Artists | Issues | CD Reviews | Interviews | Concert Reviews | DVD/Video Reviews | Book Reviews | Who We Are | Staff | Home
 

Yes

Yes

Review by Gary Hill

The self-titled debut by Yes, this 1969 album was full of psychedelic wandering and experimentation. It had some definite strong points, and did, in fact show off signs of the band that would later develop. Much of the album feels like the Peter Banks show with his guitar work being the focal point of many of the songs. This one should appeal to all hardcore Yes fans, and prog fans in general as it really shows the way that progressive rock emerged from psychedelia. Some of the material comes across today as quite dated, but other pieces hold up quite well.

This review is available in book format (hardcover and paperback) in Music Street Journal: 2004 Year Book Volume 1 at lulu.com/strangesound.

Track by Track Review
Beyond and Before
This is a fast paced, quirky number that has a great psychedelic texture and show signs of the Yes that is to come. Anderson's vocal here seems to be matched with those of Peter Banks. Squire can also be heard to sing on this one. Banks' guitar work is all over this song, even during the vocal segments. I personally like this technique, rather than compartmentalizing instrumental solos and vocal segments. A mellow interlude lends a nice contrast and leads to a weird psychedelic break that serves as the outro.
I See You
This is the first of two covers on the disc, the original artist here being The Byrds. Yes' take on this is a great jazzy excursion that is laced throughout with Banks' guitar explorations. Once again Anderson's vocals are far from the central ones on the piece. This features a high-energy jam that showcases the band's creative fury that would explode out later in their writing. There is a nearly unaccompanied free form jazz guitar solo here.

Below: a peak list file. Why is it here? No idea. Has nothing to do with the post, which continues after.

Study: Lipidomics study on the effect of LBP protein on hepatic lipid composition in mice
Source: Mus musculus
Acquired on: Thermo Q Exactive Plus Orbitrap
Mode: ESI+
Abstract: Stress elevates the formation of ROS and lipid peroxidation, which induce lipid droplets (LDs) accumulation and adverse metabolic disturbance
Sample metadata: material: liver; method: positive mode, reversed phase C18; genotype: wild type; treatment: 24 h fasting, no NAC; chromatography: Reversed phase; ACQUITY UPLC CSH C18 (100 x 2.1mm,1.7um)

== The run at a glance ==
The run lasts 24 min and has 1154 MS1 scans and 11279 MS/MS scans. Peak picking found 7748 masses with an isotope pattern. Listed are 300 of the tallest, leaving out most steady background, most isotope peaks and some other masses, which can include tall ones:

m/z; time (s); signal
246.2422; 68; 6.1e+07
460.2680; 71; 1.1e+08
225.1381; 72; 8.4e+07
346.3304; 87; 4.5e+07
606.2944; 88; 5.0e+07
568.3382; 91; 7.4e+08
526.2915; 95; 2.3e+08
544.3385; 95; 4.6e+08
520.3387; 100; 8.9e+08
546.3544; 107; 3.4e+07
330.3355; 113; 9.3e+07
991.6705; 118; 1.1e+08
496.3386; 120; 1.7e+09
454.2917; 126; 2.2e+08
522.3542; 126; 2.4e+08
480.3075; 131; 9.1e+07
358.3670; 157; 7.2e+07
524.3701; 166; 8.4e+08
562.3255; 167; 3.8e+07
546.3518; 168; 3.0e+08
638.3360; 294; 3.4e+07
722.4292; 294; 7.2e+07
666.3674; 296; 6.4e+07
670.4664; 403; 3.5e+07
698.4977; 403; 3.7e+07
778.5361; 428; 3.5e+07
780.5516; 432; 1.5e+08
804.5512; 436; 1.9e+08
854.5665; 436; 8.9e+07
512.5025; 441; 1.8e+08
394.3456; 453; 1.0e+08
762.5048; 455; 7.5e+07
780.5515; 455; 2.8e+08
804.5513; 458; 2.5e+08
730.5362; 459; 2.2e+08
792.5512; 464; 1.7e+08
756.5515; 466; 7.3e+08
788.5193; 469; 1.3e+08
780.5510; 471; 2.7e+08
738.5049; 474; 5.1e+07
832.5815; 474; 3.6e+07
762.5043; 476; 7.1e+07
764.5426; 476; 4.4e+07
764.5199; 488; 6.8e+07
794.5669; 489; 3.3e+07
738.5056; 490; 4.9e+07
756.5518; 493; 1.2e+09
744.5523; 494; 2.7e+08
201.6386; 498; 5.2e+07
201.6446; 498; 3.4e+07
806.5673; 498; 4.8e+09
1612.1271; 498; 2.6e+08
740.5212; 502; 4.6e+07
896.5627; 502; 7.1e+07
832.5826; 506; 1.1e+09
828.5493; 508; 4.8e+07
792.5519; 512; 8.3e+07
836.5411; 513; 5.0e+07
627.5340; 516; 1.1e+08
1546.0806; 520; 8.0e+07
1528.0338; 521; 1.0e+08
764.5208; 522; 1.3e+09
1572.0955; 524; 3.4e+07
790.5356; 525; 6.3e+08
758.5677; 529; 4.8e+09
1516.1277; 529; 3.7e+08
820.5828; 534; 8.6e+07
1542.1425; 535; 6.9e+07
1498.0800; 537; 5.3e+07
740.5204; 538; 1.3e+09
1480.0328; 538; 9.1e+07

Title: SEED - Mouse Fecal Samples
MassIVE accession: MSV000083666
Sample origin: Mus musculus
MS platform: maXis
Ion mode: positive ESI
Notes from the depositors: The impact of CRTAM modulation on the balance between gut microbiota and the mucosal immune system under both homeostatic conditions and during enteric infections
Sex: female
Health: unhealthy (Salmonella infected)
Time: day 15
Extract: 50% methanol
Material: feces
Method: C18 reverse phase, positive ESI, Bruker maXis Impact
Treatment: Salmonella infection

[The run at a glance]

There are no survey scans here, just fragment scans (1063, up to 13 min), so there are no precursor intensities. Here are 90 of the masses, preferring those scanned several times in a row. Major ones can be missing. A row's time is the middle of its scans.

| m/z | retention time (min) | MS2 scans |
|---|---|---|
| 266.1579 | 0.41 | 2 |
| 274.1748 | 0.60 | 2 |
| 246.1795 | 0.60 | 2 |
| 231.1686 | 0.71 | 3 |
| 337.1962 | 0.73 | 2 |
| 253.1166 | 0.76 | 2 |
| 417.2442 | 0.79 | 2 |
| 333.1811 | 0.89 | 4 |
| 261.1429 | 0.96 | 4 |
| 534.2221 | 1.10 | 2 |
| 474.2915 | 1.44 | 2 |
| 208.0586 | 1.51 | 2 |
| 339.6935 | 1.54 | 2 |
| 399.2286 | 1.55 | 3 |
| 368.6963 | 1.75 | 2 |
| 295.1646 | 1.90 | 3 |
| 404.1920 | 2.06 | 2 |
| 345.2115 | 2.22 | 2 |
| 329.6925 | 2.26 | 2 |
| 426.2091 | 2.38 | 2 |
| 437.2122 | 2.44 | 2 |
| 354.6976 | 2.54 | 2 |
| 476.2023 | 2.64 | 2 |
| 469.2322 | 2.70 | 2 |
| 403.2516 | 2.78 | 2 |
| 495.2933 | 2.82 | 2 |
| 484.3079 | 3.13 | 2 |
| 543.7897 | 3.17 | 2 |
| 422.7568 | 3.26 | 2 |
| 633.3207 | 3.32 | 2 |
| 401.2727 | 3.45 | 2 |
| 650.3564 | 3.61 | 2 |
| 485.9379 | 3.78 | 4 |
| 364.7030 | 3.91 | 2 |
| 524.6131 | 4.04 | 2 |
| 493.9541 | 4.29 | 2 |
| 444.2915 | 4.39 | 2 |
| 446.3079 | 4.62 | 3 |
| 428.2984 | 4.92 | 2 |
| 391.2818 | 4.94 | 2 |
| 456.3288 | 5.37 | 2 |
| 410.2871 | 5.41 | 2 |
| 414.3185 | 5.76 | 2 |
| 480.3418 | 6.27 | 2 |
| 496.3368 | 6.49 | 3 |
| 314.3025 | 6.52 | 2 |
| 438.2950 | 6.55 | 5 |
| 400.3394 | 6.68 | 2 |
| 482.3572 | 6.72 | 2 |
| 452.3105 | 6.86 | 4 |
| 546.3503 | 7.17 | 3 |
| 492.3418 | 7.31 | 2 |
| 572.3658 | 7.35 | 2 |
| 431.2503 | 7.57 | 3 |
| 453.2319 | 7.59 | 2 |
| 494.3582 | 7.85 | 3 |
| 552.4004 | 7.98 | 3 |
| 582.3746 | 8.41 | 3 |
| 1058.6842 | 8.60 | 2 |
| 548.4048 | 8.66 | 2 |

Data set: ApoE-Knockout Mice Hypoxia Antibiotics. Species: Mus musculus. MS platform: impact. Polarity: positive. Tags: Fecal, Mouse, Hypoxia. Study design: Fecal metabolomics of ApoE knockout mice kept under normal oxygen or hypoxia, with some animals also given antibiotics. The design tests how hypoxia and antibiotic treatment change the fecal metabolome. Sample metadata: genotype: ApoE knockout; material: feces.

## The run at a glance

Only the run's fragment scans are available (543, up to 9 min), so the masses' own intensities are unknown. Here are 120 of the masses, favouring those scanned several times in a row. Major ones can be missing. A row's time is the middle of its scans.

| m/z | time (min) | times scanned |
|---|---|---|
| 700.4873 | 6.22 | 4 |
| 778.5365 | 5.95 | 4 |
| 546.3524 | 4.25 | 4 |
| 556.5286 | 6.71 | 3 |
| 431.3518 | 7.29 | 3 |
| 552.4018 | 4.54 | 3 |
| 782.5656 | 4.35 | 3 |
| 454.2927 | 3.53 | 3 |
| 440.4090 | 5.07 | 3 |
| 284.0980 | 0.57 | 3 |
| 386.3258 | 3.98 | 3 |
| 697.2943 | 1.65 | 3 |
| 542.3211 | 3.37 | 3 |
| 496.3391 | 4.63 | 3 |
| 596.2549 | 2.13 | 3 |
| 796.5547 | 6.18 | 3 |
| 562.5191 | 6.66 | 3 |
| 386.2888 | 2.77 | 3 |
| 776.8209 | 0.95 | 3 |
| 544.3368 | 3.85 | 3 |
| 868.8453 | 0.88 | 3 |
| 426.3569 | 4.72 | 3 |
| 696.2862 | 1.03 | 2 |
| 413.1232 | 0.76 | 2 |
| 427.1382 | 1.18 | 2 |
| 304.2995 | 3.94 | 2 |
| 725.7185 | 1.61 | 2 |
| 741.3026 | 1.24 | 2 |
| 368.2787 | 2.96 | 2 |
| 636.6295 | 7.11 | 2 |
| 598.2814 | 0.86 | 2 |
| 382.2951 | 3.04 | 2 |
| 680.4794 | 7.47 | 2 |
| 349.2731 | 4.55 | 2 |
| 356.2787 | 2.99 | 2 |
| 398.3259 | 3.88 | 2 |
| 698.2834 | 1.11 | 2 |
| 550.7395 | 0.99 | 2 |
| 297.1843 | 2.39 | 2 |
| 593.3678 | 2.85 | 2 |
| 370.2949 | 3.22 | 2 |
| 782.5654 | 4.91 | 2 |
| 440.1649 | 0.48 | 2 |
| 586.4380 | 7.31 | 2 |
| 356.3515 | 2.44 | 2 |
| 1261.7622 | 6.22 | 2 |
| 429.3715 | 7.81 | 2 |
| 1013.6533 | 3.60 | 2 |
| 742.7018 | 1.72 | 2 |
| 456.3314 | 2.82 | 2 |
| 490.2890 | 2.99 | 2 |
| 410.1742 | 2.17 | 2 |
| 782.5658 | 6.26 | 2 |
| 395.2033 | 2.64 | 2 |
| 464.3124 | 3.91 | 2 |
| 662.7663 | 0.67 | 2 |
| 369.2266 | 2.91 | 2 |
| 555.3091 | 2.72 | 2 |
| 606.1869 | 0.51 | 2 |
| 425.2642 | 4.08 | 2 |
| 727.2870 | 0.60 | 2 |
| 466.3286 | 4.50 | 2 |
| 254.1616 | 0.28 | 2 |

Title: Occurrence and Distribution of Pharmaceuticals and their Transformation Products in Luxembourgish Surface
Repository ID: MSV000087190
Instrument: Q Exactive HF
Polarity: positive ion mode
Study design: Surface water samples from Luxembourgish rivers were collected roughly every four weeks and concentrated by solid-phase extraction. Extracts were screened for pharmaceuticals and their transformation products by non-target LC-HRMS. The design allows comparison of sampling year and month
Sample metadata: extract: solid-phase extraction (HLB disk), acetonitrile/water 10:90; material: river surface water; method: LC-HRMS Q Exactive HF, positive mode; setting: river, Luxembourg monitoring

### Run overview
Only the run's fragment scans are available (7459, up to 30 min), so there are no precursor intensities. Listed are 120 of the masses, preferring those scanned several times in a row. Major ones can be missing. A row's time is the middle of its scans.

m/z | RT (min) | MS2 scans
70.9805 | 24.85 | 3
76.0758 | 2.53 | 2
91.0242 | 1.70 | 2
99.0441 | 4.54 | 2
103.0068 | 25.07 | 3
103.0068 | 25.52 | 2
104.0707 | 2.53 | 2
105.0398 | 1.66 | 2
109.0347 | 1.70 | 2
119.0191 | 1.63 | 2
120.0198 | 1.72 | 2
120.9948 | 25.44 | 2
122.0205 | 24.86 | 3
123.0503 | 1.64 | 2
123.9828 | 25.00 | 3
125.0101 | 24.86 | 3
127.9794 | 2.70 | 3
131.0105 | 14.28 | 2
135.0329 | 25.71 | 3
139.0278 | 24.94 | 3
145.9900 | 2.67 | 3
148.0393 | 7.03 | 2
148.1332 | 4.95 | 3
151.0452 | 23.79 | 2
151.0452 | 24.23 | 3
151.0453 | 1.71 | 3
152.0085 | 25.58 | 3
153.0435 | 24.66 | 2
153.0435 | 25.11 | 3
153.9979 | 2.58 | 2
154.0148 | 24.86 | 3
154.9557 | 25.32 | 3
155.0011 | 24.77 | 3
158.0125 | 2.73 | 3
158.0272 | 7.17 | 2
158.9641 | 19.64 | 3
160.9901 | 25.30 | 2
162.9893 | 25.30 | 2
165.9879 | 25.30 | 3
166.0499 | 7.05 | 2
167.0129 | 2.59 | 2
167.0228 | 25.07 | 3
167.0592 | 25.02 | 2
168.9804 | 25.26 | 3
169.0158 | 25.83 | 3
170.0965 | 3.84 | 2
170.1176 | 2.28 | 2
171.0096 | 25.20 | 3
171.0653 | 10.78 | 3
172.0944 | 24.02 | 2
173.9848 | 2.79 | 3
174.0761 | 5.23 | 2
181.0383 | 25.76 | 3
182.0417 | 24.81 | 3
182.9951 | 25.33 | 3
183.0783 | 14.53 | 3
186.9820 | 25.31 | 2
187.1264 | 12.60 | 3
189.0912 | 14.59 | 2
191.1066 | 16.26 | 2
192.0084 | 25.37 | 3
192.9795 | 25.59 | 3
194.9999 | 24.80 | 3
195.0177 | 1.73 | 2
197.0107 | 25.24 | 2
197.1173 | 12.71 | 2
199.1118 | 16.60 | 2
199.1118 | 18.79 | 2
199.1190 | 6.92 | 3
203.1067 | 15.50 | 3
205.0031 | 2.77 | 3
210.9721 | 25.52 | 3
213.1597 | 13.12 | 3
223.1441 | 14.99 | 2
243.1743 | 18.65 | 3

Yesterday and Today
"Yesterday and Today" is a mellow and quite pretty, but rather forgettable ballad.
Looking Around
This one comes in quite frantic and the pace holds throughout most of the cut, mellower segments occasionally provide a nice contrast. Banks; guitar work is quite inspired at points on this number.
Harold Land
Arguably "Harold Land" is the first number that really feels much like what the band was later to become. The anti-war piece alternates mellower and faster hard-edged segments to create a great sonic contrast. It features several distinct themes, and all members of the band find chances to shine within the song structure. They break into a rather Beatlesesque section to end. This is one of the highlights of the disc.
Every Little Thing
A Beatles cover, Yes starts this with a free form jam that at times is quite frantic and hard edged. They eventually drop to the main melody line, throwing in the familiar "Day Tripper" riff for good measure. Yes' take on this one is both reverent and experimental, showing that a true pop classic can be taken to new experimental heights. It gets a bit weird at times.
Sweetness
Another mellow balladic cut, this one is definitely stronger than "Yesterday and Today". It is a bit more rock and roll and run of the mill than most older Yes, but still holds up remarkably well. Chris Squire's bass work adds a lot of character to this one.
Survival
The other highlight of the album, this begins with some almost funky guitar that gives way to another free form jam that the band seems so fond of in those days. This eventually works through, then gives way to a balladic segment that serves as the bulk of the piece. During the lyrics Anderson sing, "the beginning of things to come", and these words seem truly prophetic on this cut. This is a definite strong point, and has weathered they years quite well.
You'll find concert pics of this artist in the Music Street Journal members area.
 
Return to the
Yes Artist Page
Return to the
Badger Artist Page
Artists Directory
 
Google

   Creative Commons License
   This work is licensed under a Creative Commons Attribution 3.0 United States License.

    © 2018 Music Street Journal                                                                           Site design and programming by Studio Fyra, Inc./Beetcafe.com